Tosg is the only professional, full- time Gaelic company around, and will eventually be based at Sabhal Mor 0staig, the Gaelic-medium college in Skye. The company is an offshoot of Stornoway-based Proiseact Nan Ealan (National Gaeliic Arts Project), whose many activities include an enthusiastic involvement with Gaelic theatre: it is one of the forces behind the Drdag is Sgealabag company, which tours Highland and Island schools, and last year Heifeach (The Engagement) was performed by another Project concern, Drama na h- Alba, touring to Glasgow and Aberdeen. Fiona MacGregor at the Project says, ‘We want to give wider access to Gaelic theatre, to bring it to Gaels living outwith as well as within the Gaidhealtachd.’

Previous touring plays by George Gunn include the acclaimed The Gold at ltildonan. Taighean na Mara is


Taighean na Mara (Houses at The Sea),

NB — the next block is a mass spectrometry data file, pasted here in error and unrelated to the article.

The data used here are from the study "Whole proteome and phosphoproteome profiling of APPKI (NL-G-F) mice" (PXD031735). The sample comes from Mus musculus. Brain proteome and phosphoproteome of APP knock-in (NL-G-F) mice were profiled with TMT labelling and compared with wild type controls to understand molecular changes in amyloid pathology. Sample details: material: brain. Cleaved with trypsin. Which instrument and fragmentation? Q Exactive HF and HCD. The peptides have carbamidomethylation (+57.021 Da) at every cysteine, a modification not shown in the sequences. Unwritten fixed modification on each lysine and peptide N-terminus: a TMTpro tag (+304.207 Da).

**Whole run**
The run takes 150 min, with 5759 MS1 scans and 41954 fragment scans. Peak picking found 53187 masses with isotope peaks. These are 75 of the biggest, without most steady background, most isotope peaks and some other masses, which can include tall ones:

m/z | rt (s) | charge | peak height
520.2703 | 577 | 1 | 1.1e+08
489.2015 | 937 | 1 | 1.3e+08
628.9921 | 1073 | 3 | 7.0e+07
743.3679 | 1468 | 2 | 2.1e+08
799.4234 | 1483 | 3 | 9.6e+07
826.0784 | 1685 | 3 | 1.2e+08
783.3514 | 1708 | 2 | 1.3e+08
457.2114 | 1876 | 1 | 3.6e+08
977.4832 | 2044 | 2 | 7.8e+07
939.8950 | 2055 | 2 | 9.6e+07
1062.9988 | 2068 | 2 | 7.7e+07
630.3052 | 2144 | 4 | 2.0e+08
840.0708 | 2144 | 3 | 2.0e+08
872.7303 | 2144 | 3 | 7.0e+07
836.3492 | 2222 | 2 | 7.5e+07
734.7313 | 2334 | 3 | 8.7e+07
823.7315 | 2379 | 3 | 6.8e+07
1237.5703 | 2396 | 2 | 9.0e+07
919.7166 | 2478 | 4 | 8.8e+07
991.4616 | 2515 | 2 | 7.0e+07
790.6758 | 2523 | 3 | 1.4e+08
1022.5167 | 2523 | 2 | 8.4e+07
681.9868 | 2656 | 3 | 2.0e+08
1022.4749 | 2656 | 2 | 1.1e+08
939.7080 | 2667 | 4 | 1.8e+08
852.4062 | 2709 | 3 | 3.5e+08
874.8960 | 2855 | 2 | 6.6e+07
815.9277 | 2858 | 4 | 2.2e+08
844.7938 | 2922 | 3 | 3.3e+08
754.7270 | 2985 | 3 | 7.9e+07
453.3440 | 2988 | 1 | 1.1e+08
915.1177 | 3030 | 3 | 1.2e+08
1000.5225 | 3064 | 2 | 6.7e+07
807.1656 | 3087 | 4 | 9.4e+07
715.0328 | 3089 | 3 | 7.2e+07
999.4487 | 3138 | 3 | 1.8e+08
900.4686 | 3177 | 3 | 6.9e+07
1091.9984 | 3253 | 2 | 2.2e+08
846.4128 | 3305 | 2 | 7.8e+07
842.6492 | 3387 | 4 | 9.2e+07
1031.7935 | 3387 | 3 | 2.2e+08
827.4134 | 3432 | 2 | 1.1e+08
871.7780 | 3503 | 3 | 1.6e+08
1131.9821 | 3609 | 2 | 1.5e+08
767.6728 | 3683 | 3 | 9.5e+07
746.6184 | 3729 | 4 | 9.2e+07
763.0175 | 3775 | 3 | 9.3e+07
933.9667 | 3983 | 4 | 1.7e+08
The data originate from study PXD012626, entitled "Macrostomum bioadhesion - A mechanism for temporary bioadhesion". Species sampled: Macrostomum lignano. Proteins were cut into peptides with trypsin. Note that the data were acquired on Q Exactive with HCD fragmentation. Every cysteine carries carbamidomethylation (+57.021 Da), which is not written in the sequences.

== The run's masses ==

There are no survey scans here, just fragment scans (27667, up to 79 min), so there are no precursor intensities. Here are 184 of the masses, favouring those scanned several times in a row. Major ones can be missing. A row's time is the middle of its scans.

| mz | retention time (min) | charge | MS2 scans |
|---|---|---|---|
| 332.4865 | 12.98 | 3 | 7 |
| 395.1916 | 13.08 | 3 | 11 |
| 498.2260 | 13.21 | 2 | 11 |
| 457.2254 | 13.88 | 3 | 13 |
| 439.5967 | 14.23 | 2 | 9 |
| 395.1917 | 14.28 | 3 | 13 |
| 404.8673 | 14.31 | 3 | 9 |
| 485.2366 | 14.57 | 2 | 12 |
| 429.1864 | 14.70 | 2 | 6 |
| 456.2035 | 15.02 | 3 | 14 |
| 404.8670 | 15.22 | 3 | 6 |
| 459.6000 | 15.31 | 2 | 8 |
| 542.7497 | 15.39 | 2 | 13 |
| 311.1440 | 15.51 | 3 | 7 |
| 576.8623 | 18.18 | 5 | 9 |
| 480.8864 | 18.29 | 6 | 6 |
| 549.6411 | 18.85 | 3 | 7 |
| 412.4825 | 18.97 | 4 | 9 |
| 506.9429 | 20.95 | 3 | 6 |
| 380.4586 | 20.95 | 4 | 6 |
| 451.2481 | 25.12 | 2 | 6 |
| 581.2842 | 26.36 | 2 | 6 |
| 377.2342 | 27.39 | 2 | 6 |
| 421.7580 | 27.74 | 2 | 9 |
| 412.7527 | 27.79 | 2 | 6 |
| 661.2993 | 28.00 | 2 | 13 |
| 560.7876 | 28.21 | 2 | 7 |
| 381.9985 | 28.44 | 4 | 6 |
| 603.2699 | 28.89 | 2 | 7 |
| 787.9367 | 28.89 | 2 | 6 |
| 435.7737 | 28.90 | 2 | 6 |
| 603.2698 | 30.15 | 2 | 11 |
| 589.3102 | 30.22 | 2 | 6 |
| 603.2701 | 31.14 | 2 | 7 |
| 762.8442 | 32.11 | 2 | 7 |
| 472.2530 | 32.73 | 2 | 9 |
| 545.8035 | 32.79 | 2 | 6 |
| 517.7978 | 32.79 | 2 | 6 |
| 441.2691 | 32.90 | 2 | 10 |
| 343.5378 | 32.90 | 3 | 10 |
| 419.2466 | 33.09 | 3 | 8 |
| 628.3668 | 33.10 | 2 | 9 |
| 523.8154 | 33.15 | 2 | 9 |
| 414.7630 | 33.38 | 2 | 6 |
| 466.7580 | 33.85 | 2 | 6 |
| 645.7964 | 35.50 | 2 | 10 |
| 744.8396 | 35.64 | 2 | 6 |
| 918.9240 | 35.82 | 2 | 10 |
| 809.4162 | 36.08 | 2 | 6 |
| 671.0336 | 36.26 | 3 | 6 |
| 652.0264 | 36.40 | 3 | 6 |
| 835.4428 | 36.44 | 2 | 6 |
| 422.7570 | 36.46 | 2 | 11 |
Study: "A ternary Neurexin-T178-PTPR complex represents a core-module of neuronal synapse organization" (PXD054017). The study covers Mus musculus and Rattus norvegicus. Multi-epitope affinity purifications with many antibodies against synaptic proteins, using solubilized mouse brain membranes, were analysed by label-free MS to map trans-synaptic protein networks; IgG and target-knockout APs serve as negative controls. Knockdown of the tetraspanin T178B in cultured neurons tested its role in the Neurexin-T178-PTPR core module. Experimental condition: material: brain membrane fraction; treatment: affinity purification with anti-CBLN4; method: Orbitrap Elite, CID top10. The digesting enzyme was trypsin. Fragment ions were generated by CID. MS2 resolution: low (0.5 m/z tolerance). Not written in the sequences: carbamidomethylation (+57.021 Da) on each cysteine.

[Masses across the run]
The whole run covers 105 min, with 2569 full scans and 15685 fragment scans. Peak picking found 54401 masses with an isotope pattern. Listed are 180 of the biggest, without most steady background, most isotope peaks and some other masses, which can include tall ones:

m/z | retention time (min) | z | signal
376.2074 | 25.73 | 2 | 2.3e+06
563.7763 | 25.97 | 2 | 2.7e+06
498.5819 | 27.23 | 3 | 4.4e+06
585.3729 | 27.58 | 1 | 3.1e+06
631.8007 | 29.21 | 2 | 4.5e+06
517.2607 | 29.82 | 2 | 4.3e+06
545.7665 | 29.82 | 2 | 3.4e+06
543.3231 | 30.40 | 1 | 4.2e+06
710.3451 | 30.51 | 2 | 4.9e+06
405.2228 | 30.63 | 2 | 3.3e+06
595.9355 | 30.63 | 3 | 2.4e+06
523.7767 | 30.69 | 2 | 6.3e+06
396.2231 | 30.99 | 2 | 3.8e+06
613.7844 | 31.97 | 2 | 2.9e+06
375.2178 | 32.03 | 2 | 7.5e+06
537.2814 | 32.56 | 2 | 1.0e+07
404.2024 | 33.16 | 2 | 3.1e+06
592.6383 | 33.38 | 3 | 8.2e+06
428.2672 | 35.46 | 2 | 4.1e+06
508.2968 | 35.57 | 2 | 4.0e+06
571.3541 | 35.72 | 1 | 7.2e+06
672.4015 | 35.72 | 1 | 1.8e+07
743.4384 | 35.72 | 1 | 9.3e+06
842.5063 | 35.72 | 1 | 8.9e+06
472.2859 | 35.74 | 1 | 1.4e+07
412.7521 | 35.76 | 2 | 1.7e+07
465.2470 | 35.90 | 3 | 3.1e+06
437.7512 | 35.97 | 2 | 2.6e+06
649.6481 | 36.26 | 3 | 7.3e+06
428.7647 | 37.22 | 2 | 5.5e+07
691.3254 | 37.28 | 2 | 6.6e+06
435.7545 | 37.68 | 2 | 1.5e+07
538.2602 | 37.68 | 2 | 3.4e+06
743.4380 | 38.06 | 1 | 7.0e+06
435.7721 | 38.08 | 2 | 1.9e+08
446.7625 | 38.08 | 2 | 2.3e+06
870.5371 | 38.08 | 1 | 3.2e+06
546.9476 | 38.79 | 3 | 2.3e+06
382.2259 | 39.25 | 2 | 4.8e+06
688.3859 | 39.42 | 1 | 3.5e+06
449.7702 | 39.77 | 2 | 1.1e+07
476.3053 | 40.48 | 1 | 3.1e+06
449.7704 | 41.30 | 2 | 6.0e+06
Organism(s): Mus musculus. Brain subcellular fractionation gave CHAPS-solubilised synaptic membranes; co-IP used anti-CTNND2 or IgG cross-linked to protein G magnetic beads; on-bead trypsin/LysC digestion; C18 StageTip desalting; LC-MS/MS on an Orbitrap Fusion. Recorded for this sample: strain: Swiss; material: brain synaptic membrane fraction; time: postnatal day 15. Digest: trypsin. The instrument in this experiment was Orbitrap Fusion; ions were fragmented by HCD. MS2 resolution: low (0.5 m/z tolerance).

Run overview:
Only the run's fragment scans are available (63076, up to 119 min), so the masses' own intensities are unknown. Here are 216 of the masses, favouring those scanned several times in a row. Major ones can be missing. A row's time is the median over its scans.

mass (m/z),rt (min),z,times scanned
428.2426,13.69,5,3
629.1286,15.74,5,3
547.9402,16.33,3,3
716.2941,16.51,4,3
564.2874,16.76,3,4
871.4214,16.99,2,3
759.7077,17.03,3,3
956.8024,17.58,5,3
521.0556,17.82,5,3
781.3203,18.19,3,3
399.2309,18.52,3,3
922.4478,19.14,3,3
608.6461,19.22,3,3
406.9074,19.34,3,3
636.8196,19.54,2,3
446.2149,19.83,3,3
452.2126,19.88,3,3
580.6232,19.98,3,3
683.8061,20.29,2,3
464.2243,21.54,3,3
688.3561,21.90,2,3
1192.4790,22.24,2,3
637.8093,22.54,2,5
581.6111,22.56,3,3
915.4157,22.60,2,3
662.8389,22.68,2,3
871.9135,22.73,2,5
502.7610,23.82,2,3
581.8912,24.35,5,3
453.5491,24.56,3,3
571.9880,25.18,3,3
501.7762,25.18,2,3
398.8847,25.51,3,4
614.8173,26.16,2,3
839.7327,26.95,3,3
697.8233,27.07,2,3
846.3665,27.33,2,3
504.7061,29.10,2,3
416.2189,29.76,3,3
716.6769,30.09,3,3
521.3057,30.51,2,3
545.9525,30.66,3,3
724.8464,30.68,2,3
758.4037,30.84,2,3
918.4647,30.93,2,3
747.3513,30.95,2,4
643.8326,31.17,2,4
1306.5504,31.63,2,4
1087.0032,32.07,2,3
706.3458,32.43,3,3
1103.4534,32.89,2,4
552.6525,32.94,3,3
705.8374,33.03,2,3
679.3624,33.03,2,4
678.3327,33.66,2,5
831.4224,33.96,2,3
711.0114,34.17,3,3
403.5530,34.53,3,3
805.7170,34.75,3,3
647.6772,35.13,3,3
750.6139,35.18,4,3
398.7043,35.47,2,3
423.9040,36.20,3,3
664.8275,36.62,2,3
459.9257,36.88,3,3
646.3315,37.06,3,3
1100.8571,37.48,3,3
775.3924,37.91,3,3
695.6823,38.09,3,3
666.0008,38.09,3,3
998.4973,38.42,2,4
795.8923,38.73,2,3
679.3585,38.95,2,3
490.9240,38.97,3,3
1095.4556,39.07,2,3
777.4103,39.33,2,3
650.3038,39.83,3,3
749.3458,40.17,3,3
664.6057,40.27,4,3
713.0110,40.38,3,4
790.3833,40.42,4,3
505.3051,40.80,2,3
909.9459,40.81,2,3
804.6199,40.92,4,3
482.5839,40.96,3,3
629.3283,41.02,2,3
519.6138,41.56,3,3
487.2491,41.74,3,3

inspired by the life of outspoken Sutherland minister Norman Macleod (1780—1866), whose opposition to the established Church of Scotland led to the loss of his salaried position and his exile to Nova Scotia in 1817. ‘Ne spoke out against the established church during the Clearances,’ explains MacGregor. ‘Some ministers were not supportive of the people at all. With the church so important in the Highlands, some people saw that as a great betrayal.’ Hundreds of his congregation travelled with him, and these ‘Normanites’ went on to make many arduous journeys under his leadership, eventually sailing to New Zealand, where they settled. However, the play’s focus is more psychological than historical, with scrutiny of Macleod at the heart of Gunn’s journey through lands and time.